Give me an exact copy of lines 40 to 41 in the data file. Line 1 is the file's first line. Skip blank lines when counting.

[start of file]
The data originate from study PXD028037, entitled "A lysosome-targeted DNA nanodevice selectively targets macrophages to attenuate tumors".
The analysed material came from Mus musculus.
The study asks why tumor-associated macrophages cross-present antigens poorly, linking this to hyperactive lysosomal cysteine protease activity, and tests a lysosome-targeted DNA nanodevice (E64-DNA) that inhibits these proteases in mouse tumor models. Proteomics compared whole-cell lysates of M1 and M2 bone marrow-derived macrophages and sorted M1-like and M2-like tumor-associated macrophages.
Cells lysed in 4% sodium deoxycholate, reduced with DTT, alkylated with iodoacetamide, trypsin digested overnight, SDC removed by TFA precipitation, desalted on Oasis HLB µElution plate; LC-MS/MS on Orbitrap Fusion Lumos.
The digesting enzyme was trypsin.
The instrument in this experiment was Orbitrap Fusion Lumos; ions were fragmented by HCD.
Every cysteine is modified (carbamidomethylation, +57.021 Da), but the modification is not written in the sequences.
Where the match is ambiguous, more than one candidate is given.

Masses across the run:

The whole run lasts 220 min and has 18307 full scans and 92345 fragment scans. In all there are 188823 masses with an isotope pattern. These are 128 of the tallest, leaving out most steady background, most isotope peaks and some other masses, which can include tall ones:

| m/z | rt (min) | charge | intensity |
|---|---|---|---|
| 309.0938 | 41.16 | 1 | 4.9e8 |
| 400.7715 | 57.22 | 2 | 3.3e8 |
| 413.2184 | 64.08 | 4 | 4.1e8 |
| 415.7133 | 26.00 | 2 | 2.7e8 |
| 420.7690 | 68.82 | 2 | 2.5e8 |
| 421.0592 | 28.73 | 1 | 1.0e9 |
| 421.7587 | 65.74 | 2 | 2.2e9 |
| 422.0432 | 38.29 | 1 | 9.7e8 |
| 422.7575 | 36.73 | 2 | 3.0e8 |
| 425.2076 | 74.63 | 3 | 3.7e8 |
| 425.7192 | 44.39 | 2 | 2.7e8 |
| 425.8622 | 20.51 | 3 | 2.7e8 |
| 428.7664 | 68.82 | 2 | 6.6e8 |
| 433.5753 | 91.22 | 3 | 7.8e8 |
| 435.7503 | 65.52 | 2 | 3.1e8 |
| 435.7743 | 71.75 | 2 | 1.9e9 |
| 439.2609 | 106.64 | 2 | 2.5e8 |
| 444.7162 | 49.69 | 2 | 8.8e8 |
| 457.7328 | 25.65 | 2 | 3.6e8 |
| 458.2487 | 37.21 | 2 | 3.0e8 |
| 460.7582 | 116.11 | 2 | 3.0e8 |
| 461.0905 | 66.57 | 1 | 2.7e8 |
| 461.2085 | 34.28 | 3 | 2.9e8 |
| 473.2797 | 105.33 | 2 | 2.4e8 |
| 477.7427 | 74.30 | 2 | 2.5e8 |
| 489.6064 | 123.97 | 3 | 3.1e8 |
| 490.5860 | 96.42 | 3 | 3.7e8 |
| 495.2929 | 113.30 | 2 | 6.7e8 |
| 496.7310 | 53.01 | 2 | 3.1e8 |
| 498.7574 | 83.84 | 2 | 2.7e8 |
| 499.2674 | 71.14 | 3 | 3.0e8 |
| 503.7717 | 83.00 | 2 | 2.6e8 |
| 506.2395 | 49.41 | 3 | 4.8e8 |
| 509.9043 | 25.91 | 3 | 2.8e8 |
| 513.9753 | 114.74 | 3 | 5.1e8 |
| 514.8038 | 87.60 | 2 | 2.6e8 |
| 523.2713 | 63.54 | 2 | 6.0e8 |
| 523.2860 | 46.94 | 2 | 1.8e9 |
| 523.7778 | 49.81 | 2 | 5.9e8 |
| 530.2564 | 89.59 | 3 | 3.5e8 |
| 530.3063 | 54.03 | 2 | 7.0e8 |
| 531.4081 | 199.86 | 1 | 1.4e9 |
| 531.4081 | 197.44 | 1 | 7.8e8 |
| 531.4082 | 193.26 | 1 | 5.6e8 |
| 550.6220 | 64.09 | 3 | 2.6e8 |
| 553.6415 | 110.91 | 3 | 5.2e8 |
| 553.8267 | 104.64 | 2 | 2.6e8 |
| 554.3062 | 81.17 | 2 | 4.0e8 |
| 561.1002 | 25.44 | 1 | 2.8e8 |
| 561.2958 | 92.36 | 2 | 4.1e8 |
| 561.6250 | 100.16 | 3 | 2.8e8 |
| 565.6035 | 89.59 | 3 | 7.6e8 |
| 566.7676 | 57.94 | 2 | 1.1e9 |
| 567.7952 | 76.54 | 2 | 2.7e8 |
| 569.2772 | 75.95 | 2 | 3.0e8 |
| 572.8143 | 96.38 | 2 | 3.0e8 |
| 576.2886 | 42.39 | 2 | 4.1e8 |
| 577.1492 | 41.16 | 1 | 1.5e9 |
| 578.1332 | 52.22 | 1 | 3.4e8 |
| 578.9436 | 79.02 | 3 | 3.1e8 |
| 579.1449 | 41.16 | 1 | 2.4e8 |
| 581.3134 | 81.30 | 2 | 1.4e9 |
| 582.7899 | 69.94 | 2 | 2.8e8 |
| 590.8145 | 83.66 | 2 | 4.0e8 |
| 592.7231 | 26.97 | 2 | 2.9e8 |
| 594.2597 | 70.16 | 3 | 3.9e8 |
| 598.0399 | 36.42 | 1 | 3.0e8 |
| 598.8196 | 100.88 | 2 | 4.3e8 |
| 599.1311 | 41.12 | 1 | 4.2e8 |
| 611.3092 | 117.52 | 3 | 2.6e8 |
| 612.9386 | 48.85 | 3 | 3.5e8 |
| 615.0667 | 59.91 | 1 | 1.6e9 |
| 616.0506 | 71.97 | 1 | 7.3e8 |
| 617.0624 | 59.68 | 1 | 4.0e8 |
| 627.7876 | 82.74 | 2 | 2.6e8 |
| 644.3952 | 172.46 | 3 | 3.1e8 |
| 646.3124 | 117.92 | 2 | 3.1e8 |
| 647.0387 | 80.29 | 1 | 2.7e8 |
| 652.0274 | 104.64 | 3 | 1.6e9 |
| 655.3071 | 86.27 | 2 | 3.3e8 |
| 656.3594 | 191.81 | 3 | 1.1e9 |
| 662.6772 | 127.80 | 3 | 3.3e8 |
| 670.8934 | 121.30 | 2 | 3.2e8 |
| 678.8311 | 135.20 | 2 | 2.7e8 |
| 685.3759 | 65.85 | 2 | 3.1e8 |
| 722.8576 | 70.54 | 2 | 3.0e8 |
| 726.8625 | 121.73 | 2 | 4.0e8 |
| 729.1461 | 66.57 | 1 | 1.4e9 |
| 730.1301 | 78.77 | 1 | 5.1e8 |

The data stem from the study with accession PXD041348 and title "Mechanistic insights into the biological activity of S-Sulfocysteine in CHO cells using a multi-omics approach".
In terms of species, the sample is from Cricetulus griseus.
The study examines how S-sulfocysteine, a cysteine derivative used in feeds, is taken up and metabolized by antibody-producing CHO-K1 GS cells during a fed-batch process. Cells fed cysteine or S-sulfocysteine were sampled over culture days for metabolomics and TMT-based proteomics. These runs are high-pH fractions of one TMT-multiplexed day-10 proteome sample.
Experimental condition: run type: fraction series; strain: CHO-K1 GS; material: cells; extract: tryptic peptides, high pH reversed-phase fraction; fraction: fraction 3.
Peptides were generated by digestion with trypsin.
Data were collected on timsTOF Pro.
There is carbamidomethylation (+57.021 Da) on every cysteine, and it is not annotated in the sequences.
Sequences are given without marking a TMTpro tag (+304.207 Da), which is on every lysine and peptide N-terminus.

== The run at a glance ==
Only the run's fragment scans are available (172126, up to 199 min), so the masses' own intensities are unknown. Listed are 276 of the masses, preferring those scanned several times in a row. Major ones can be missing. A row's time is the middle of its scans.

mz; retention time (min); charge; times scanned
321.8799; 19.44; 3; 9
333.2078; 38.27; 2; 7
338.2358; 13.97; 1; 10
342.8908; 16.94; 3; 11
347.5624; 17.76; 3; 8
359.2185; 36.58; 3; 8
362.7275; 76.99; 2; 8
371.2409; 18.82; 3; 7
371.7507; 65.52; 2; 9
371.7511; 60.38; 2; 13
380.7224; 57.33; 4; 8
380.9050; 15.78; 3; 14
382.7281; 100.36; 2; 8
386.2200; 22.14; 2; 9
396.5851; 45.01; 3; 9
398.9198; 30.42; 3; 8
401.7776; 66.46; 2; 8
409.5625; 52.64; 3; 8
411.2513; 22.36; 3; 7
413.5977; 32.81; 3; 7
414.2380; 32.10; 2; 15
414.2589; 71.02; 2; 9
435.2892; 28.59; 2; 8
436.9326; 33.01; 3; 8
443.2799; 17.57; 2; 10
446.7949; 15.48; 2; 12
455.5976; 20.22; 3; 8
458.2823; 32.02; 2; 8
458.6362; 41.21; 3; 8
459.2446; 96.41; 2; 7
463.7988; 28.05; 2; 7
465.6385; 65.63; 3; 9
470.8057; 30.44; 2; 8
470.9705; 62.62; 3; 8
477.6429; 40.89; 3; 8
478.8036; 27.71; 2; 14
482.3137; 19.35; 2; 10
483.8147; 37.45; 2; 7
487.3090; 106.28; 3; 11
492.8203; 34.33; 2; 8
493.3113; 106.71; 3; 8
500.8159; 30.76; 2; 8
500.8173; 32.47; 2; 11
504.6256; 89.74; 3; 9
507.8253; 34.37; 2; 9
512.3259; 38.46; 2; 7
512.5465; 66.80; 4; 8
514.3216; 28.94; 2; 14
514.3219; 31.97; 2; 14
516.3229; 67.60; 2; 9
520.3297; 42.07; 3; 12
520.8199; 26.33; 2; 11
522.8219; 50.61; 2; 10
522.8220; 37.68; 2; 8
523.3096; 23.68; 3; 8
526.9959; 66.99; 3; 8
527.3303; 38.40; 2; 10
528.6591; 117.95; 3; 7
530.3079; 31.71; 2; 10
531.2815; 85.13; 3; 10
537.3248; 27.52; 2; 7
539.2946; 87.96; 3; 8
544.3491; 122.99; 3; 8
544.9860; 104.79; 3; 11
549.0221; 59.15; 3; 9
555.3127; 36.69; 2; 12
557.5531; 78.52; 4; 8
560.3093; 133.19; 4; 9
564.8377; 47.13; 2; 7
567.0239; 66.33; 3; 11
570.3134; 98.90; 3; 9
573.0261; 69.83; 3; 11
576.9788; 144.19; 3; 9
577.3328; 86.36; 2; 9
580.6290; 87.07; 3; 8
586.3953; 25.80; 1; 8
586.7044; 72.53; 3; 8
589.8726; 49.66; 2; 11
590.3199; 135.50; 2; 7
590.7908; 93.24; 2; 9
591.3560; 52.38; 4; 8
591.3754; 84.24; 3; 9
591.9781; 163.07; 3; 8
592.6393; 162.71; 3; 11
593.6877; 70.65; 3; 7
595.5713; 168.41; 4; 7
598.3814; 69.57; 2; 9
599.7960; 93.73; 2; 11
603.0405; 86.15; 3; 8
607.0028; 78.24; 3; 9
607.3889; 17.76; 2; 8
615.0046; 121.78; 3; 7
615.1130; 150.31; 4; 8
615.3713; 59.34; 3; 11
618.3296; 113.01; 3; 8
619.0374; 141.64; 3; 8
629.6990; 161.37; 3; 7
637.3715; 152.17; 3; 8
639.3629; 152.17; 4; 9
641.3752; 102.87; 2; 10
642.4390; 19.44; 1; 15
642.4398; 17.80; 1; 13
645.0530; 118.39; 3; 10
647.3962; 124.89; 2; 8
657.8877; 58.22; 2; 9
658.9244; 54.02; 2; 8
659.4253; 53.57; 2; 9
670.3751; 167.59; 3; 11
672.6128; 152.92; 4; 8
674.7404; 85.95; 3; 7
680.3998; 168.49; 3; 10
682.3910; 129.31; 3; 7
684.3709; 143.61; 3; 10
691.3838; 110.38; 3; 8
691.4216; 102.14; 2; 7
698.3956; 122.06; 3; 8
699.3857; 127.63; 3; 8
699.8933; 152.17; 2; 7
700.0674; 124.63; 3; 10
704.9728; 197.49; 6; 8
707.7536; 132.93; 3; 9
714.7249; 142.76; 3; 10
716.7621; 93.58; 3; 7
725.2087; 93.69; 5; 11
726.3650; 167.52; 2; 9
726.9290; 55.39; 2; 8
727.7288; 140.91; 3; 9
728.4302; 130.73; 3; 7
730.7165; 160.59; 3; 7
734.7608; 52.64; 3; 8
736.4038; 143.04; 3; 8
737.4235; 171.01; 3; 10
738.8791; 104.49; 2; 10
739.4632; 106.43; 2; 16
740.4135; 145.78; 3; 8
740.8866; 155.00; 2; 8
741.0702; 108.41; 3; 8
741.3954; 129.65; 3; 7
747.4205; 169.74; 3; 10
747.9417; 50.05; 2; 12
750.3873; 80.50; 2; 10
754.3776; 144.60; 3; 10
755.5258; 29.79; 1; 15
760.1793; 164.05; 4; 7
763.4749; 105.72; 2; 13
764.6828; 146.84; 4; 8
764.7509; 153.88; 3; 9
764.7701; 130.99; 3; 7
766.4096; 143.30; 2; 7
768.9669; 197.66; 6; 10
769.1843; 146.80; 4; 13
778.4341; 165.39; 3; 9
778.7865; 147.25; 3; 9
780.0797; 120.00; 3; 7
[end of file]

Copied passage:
| 495.2929 | 113.30 | 2 | 6.7e8 |
| 496.7310 | 53.01 | 2 | 3.1e8 |